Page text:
Better Semantic Search With Unsupervised Training Of Sentence Encoder
Making better domain text encoders with TSDAE
For some time now I have been looking for methods to fine-tune models for semantic search. The trouble is I never have the pair data for training via siamese methods. The simplest method that comes to mind is LM fine-tuning. But is there anything better?
My favorite UKP Lab just released a methodology TSDAE that helps exactly with this. Now we can finetune model with just sentences and get superior results. Having a better encoder helps with semantic search as well as other downstream tasks.
How it works?
“An important difference to original transformer encoder-decoder setup presented in Vaswani et al. (2017) is the information available to the decoder: Our decoder decodes only from a fixed-size sentence representation produced by the encoder. It does not have access to all contextualized word embeddings from the encoder. This modification introduces a bottleneck, that should force the encoder to produce a meaningful sentence representation.
By exploring different configurations on the Semantic Textual Similarity (STS) datasets (Cer et al., 2017), we discover that the best combination is: (1) adopting deletion as the input noise and setting the deletion ratio to 0.6, (2) using the output of the [CLS] token as fixed-sized sentence representation (3) tying the encoder and decoder parameters during training.“
TSDAE outperforms all out-of-the-box models.
It beats USE-large by slight margin because USE-large was trained for AskUbuntu and CQA.
TSDAE is significantly better than previous unsupervised approaches.
“Recent work combines pre-trained Transformers with different training objectives to achieve state-of-theart results. Among them, Contrastive Tension (CT) (Giorgi et al., 2020) simply views the identical and different sentences as positive and negative examples, resp. and train two independent encoders; BERT-flow (Li et al., 2020) trains model via debiasing embedding distribution towards Gaussian. For more details, please refer to Section 5. Both of them requires only independent sentences. By contrast, DeCLUTR (Giorgi et al., 2020) utilizes sentence-level contexts and requires long documents (2048 tokens at least) for training. This requirement is hardly met for many cases, e.g. Tweets or dialogues. Thus, in this work we only consider methods which uses only single sentences during training.”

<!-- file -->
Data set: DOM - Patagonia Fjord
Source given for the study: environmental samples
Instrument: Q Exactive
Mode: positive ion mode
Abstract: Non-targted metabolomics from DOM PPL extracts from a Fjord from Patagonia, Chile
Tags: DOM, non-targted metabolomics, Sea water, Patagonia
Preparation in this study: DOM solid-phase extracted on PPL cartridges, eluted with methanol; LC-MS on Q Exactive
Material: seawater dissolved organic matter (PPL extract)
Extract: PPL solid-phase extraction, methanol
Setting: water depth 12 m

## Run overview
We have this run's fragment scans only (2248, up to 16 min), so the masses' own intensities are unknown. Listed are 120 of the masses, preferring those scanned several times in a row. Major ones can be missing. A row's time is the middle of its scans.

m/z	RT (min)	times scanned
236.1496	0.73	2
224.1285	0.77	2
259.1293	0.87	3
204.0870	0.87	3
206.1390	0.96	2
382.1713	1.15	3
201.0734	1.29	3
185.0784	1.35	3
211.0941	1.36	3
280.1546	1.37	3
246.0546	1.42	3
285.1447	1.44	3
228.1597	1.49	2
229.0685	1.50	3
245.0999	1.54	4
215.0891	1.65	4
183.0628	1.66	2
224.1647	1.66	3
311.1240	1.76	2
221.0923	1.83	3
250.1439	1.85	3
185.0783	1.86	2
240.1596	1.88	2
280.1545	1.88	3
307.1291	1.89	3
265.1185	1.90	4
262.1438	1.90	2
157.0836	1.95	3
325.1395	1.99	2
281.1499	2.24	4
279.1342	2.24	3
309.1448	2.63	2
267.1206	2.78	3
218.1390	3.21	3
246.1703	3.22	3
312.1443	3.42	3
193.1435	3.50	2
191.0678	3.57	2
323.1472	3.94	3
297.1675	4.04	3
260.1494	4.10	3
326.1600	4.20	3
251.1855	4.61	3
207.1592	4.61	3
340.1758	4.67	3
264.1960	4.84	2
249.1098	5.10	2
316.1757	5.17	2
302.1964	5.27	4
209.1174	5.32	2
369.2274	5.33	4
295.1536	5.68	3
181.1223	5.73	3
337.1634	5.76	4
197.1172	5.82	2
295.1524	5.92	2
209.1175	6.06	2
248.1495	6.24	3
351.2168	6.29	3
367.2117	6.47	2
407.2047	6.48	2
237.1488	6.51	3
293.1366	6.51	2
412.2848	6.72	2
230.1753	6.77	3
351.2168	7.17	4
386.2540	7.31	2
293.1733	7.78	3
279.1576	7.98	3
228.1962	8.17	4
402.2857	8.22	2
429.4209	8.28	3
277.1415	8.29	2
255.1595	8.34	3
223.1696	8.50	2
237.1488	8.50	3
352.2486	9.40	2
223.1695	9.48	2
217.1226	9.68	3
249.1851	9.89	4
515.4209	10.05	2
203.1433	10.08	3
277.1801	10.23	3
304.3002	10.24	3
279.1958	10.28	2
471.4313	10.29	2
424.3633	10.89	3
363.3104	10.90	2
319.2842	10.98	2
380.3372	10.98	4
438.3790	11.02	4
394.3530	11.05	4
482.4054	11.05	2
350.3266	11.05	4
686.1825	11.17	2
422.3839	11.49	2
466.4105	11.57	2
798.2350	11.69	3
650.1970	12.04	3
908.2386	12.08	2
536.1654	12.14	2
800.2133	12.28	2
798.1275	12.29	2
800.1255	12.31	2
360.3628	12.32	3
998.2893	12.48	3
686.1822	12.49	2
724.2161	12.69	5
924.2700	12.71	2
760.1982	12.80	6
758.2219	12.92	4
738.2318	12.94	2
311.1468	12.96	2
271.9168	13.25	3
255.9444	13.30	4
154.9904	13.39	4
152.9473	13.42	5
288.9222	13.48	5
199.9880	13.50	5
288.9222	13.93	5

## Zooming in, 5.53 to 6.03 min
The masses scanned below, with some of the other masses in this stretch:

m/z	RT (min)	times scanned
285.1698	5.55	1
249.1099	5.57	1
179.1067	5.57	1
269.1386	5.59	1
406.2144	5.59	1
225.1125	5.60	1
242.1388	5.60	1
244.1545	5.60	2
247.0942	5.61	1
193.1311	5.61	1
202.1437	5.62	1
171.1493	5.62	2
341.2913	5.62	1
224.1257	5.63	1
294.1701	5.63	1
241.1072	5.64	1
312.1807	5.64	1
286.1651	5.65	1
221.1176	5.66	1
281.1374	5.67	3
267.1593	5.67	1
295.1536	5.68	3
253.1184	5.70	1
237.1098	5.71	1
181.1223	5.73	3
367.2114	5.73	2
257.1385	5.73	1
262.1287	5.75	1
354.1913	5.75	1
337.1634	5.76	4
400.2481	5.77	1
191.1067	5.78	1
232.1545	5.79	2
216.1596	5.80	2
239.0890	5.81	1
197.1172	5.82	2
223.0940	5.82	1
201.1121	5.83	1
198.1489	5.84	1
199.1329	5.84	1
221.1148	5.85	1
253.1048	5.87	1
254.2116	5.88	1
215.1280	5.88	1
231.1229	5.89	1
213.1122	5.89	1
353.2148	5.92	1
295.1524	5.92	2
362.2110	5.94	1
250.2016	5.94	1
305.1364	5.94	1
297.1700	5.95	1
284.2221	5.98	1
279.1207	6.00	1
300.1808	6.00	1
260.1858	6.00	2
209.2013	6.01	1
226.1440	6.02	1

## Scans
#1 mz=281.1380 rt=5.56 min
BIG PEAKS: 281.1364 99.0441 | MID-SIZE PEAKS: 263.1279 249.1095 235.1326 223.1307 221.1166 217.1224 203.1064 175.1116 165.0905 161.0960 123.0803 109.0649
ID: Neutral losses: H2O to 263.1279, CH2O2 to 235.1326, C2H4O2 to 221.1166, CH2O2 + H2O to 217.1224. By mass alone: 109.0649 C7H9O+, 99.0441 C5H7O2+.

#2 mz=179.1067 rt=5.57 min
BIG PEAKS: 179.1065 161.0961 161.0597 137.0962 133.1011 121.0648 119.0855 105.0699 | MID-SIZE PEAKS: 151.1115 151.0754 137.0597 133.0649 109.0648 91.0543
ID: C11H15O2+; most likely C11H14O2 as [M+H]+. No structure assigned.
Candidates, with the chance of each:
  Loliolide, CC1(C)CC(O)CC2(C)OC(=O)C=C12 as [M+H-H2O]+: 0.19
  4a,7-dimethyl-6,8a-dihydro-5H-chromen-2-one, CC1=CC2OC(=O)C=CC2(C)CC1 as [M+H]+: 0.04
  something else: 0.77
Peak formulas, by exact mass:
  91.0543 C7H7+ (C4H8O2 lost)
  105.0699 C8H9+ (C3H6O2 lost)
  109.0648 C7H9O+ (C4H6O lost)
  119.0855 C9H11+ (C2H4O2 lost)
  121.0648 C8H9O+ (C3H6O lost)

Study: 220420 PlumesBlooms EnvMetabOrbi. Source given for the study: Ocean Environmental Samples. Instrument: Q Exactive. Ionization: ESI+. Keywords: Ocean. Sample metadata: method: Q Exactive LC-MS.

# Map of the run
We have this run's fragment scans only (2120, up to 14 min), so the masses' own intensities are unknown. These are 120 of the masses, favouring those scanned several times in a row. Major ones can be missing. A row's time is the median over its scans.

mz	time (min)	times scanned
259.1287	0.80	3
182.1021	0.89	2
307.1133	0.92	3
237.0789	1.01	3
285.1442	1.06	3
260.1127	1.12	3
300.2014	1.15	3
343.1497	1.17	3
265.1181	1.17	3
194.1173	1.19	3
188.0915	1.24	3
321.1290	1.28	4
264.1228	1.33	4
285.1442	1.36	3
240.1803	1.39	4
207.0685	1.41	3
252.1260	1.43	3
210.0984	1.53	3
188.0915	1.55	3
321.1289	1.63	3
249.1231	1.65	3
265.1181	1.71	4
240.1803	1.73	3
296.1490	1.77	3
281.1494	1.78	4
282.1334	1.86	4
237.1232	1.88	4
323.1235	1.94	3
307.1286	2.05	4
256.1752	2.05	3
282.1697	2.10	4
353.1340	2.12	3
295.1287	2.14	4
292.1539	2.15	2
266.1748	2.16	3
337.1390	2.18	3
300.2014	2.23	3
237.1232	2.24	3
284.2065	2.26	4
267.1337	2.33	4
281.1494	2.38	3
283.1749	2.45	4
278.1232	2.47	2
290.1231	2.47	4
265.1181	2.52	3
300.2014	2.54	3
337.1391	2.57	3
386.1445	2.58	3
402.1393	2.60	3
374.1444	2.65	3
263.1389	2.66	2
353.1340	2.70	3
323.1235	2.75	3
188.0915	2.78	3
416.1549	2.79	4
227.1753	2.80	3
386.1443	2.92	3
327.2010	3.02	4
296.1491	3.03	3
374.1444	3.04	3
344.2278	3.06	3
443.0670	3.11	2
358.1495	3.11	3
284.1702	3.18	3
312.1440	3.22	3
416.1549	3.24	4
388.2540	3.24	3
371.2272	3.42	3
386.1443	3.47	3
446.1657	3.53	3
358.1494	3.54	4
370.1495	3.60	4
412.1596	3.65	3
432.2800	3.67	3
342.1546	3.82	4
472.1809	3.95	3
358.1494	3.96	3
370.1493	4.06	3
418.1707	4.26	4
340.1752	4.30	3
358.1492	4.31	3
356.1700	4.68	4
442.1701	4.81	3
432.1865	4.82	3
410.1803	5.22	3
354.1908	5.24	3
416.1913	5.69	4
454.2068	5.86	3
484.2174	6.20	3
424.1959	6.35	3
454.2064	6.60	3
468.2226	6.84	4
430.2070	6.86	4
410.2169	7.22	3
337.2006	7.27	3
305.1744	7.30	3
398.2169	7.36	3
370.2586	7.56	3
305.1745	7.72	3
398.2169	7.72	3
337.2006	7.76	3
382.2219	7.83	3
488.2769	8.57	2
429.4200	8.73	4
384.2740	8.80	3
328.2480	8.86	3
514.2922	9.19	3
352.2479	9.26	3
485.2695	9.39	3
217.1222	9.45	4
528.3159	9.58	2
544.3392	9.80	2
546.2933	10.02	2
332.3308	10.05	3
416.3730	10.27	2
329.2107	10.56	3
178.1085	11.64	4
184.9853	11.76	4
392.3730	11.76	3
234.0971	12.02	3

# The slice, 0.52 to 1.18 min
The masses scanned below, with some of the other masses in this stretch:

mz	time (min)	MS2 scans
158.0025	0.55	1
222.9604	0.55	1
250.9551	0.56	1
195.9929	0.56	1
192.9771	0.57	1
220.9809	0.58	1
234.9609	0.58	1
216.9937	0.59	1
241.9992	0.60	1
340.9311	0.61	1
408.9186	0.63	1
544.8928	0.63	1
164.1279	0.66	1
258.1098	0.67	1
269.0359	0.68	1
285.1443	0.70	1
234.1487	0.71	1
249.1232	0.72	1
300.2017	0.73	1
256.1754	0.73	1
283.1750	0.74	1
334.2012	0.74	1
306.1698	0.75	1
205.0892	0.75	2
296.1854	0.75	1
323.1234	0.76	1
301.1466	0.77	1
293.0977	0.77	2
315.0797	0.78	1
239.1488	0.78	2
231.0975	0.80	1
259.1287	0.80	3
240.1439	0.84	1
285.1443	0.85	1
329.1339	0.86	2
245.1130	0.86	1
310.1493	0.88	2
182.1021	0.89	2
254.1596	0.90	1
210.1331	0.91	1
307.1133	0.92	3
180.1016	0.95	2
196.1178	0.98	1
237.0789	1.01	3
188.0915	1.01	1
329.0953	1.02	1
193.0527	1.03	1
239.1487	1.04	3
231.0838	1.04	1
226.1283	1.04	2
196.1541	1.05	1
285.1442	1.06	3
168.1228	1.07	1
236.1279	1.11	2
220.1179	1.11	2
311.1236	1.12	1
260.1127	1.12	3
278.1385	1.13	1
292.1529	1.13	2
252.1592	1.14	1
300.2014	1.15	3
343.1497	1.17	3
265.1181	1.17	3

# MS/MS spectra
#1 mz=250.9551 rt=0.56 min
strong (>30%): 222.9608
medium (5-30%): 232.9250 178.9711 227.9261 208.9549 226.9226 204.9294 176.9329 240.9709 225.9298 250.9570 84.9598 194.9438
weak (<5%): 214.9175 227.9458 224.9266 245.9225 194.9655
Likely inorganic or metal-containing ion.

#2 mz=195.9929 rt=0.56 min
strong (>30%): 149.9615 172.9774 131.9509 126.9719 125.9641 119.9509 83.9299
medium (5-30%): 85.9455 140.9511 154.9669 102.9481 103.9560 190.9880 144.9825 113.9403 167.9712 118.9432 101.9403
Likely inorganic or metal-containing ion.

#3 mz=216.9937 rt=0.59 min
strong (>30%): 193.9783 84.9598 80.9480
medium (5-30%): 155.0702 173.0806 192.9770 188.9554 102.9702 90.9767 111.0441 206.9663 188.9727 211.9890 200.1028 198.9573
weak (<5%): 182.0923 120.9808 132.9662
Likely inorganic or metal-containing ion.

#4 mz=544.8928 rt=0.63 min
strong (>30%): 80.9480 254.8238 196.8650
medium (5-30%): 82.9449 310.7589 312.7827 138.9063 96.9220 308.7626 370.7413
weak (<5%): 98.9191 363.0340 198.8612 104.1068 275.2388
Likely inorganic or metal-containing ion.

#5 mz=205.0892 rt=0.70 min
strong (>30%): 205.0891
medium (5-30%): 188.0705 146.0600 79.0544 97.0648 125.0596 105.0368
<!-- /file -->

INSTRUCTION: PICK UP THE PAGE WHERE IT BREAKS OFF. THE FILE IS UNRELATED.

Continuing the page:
Which model to fine-tune?
You might think fine-tuning RoBERTa-base might give best results but these results show BERT-base is better. I am a bit shocked by this result 🤔
DistilBERT-base is performing almost same as BERT-base and so we should go with it.
Performance comparison difference on STS
“We find the (sole) evaluation on STS problematic for several reasons. First, the STS datasets consists of sentences which don’t requiring domain specific knowledge, they are primarily from news and image captions. Pre-trained models like USE and SBERT, which use labeled data from other tasks, significantly outperform unsupervised approaches on this general domain. It remains unclear if the proposed unsupervised approach will work better for specific domains.
Second, the STS datasets have an artificial score distribution that dissimilar and similar pairs appear roughly equally. For most real-word tasks, there is an extreme skew and only a tiny fraction of pairs are considered similar.
Third, to perform well on the STS datasets, a method must rank dissimilar pairs and similar pairs equally well. A method that identifies perfectly similar pairs, but has issues to differentiate between various types of dissimilar pairs, would score badly on the STS datasets. In contrast, most real-world tasks, like duplicate questions detection, related paper finding, or paraphrase mining, only require to identify the few similar pairs out of a pool of millions of possible combinations.
Overall, we think that the performance on the STS datasets does not correlate well with downstream task performance. This has also been previously shown in Reimers et al. (2016) for various unsupervised approaches.”
First, try USE-large and SBERT-base-NLI as benchmark models. Fine-tune DistilBERT-base on your data. Make internal benchmark data or use clustering metrics for final selection.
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